GaN Systems Details the Reliability of Gallium Nitride TransistorsOctober 28, 2020 by Gary Elinoff
GaN Systems’ New study illustrates how Gallium Nitride (GaN) stacks up against classical MOSFETs in real-world situations.
It can be argued that GaN devices surpass MOSFETs when evaluated by JEDEC and AEC-Q101 testing standards. But the one major issue is the failure modes for the two technologies are different, so the comparison is something of an apples to oranges to oranges situation.
Image courtesy of GaN Systems
The Whitepaper, “Qualification and Reliability of GaN Power Semiconductors: A Collaborative Approach with Partners and Customers,” is the product of a joint effort between GaN Systems and its customers.
GaN Systems’ Journey with GaN
CEO of GaN Systems’ CEO, Jim Witham, pointed out that in 2007 he became intrigued by the promise of superior performance promised by nascent GaN technology.
As described by Witham, it was clear to him that GaN beat both SiC and Silicon in the most critical needs of power devices: minimizing switching and conduction losses. With few if any commercial availability of GaN parts, he and his company decided to develop their own.
Key Elements of the Study
Device Failure Modes
- Testing to failure and analyzing failure mechanisms.
Understanding Transistor Design
- Better preventing failure and understanding target lifetime.
- Testing with the JEDEC and AEC-Q101 standards in mind. And, testing under conditions that match “GaN-specific needs.”
- Understanding the control for unique manufacturing requirements, including those from the automotive industry.
And now, perhaps the most critical question: “Is GaN reliable?”
Apples to Oranges
Current qualification guidelines and standards for GaN power transistors are based on the decades-old foundations of evaluating silicon devices. However, GaN and other wideband gap transistors, such as SiC-based transistors, are different in both construction and material. Hence, qualification requires a closer look at not only on how and which testing guidelines apply, but also on what new methodologies will be required.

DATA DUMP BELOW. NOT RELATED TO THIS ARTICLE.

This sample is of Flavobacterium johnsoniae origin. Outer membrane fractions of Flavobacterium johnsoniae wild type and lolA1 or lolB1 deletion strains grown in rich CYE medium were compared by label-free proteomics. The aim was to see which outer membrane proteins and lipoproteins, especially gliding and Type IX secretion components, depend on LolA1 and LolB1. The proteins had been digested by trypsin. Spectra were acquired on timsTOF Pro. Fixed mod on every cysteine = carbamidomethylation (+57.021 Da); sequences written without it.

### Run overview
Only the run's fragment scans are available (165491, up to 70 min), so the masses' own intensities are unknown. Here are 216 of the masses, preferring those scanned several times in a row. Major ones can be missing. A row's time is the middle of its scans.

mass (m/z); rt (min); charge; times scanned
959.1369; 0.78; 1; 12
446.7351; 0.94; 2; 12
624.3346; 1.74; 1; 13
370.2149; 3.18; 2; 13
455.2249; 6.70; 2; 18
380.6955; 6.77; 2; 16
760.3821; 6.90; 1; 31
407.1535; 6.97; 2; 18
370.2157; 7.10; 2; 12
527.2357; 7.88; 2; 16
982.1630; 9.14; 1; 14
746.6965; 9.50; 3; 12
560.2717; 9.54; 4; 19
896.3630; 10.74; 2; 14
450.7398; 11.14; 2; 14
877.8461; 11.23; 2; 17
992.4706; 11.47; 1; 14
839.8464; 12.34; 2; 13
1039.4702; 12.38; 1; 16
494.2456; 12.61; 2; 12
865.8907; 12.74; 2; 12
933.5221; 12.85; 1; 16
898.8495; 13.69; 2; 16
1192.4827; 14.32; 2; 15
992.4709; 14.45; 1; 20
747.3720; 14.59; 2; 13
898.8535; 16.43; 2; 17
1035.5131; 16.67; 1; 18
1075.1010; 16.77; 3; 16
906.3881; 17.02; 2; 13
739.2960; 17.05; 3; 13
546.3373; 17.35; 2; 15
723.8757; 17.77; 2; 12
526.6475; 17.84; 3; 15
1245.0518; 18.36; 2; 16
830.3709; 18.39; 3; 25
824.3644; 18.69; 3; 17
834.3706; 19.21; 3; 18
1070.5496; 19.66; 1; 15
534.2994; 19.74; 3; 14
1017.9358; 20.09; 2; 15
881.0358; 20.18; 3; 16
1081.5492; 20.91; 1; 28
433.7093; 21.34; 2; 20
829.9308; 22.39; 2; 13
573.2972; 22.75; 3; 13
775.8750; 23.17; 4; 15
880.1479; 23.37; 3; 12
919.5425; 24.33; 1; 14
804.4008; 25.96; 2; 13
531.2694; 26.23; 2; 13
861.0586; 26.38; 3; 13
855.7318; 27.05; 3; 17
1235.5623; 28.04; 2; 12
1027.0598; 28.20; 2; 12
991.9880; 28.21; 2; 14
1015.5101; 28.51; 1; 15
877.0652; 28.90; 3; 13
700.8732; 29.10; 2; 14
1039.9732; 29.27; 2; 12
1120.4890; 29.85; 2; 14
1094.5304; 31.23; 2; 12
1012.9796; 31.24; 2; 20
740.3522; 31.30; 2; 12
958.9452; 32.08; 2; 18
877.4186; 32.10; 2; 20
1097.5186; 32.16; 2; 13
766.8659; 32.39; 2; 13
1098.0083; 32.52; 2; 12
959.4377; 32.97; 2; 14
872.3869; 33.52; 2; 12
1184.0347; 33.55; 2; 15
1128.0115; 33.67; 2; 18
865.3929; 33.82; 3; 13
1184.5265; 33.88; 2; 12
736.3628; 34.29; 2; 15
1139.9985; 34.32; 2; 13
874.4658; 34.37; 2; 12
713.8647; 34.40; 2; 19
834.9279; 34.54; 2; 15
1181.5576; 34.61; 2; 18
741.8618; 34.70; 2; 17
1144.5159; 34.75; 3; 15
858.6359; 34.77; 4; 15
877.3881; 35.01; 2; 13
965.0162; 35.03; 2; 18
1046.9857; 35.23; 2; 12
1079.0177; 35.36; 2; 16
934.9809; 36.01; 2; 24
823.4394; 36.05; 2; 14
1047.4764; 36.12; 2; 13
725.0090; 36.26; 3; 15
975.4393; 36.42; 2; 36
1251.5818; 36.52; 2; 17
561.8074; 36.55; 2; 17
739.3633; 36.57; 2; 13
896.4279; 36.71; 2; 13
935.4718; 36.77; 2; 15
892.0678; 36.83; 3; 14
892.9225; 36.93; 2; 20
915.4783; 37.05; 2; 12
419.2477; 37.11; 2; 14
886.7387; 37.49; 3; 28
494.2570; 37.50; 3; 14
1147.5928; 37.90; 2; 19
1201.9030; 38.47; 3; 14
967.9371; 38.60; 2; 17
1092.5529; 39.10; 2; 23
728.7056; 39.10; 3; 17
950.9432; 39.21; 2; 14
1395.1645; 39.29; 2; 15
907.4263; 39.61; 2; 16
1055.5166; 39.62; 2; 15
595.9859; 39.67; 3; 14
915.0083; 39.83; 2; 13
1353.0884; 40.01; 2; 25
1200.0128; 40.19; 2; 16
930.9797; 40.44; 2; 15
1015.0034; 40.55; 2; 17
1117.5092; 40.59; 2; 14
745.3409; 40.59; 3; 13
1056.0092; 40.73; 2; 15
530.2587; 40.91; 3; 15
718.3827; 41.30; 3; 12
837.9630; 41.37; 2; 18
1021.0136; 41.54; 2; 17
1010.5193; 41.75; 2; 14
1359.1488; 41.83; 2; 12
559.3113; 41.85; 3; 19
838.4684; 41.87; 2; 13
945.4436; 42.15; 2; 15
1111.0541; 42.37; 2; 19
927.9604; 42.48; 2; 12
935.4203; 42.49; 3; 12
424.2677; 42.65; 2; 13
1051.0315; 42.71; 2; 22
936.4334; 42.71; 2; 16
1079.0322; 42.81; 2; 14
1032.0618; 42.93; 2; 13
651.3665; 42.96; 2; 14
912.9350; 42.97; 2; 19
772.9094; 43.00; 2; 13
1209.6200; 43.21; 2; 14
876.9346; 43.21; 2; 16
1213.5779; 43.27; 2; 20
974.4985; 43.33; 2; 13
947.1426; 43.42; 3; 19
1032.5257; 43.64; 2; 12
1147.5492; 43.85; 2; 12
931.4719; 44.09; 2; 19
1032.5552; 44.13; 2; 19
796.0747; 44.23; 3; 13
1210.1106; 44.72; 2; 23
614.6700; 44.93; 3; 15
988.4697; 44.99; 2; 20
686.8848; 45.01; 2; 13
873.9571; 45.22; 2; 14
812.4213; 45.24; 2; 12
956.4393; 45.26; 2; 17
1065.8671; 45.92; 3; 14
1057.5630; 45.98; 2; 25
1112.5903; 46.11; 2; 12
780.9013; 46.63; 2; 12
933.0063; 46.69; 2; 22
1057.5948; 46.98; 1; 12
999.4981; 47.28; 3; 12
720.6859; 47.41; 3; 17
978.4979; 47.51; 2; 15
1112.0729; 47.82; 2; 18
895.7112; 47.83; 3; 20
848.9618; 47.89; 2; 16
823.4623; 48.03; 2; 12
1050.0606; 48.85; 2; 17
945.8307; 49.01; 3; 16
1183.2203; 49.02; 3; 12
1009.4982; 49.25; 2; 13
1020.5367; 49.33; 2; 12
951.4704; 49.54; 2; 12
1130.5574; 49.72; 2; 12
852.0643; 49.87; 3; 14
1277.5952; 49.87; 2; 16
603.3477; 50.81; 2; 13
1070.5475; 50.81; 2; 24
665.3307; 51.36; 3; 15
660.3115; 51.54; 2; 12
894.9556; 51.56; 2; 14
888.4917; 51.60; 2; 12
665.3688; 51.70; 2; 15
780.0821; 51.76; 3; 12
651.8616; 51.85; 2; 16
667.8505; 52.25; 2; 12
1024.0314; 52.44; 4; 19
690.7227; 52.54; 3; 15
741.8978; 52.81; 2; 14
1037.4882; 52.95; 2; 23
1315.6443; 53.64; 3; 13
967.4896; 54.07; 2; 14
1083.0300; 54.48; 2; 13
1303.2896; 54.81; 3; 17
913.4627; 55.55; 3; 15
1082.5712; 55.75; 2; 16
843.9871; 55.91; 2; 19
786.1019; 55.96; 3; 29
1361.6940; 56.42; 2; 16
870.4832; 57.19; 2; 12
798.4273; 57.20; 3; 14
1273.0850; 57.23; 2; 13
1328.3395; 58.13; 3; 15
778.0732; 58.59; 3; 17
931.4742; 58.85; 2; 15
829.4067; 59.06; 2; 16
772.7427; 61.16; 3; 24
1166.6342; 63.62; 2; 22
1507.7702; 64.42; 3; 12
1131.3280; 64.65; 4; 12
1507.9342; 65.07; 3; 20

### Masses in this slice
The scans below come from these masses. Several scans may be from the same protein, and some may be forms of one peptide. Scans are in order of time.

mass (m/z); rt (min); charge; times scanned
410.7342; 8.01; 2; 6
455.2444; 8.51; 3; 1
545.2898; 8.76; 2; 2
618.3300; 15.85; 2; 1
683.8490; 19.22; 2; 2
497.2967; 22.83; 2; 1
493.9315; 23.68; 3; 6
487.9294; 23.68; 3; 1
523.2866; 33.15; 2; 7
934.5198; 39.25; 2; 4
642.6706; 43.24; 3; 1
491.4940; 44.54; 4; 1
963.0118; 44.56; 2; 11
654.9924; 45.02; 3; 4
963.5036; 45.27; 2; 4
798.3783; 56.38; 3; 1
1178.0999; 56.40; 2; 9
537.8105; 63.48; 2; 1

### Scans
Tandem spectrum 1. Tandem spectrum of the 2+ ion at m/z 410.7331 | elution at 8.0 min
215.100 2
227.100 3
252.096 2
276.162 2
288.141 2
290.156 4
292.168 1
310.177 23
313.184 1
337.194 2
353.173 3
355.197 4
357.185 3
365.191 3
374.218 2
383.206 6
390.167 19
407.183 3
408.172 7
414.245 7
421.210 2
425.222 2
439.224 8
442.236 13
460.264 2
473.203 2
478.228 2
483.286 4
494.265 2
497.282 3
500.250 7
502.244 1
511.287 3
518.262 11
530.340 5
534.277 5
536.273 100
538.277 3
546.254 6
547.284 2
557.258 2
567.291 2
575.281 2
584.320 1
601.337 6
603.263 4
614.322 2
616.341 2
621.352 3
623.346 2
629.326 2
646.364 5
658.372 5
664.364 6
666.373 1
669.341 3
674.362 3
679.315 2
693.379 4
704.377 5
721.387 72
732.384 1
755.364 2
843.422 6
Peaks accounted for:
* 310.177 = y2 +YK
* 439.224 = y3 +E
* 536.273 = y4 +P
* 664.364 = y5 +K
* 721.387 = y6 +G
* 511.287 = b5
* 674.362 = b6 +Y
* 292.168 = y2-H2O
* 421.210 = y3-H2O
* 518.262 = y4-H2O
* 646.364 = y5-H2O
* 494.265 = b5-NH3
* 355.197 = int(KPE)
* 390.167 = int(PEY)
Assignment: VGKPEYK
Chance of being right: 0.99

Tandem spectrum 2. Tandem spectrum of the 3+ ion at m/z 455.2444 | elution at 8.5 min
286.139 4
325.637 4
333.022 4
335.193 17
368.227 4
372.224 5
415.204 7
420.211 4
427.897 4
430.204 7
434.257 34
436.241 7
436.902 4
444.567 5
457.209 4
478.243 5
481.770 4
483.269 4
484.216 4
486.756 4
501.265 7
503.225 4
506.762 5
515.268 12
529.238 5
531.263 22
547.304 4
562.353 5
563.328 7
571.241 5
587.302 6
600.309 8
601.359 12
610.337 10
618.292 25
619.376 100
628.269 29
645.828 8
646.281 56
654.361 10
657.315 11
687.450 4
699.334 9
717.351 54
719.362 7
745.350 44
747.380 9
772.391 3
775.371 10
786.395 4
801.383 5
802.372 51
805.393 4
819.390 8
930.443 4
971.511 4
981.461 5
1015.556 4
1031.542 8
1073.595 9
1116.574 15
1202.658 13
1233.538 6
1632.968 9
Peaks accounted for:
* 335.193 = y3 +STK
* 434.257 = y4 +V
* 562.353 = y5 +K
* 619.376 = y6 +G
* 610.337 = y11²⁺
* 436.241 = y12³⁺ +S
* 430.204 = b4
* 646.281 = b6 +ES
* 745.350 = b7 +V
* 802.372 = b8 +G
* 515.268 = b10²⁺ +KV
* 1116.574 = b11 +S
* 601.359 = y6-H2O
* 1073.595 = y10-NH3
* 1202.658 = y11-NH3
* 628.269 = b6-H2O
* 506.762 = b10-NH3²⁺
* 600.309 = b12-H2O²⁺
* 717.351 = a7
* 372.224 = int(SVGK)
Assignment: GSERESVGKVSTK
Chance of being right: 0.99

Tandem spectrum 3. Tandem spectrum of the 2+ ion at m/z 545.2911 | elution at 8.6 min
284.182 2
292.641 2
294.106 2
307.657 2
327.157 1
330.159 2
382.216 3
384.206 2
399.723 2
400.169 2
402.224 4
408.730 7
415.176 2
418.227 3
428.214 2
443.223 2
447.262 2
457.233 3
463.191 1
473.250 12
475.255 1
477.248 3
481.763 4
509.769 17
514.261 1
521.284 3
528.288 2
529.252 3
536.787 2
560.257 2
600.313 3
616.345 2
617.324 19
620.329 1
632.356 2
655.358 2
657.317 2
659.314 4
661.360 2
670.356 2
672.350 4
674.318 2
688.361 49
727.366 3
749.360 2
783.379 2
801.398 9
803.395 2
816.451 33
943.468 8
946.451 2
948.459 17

Another issue is that power GaNs, as an example, can be clocked at frequencies far higher than silicon MOSFETS can sustain. This is an absolutely tremendous advantage. But, because of it, truly direct comparisons, in some cases, are not possible.
Taking the Lifetime and Reliability Challenge Head-On
GaN Systems and its partners from the industrial and automotive industries have taken an approach that draws considerations from JEDEC and AEC-Q and combined it with their own considerable experience in qualification testing. The approach outlined in GaN Systems’ Whitepaper:
Includes a frank discussion of the possible failure modes of GaN transistors.
The testing methodologies considered start from a baseline of accepted JEDEC and AEC-Q101 MOSFET testing.
Additional test methods to account for differences between silicon and GaN
Lifetime models are defined by consideration of GaN failure mechanisms and by applying Failure Mode and Effects Analysis (FMEA), builds parts, and Test-to-Failure processes.
Working With JEDEC
SiC Systems is one of the founding members of JEDEC, and working with JEDEC is critical if any standards developed are to become universally recognized. But there are two critical issues to be overcome.
Different companies' devices are targeted at different applications, so an important standard for us might not be all too relevant to others.
We’re all competitors, and not everybody wants to share proprietary information that they feel afford them a competitive advantage, even for the attainment of the common goal of establishing industry standards.
The bottom line, according to Witham, is that “The assumption that GaN is unproven or unreliable is no longer in question. In the last few years, we’ve seen global companies continue to use and introduce innovative products and systems using GaN Systems power semiconductors as the basis for the design. It is clear that the work we have done with our customers to create an enhanced reliability test set ensures that GaN Systems’ devices demonstrate industry-leading performance and lifetime in the most challenging environments.”
Now and In the Future
Even without universally accepted standards, SiC devices, because of their low quiescent current and low switching and conduction losses, are well accepted in applications for chargers, data centers, renewable energy, and for consumer devices.
The next big step for GaN is industrial and automotive devices. The latter market is exceptionally conservative, because of safety issues and the exceptionally harsh nature of the automotive arena. As automotive manufacturers continue to see GaN’s growth and reliability this big step will seem more and more achievable.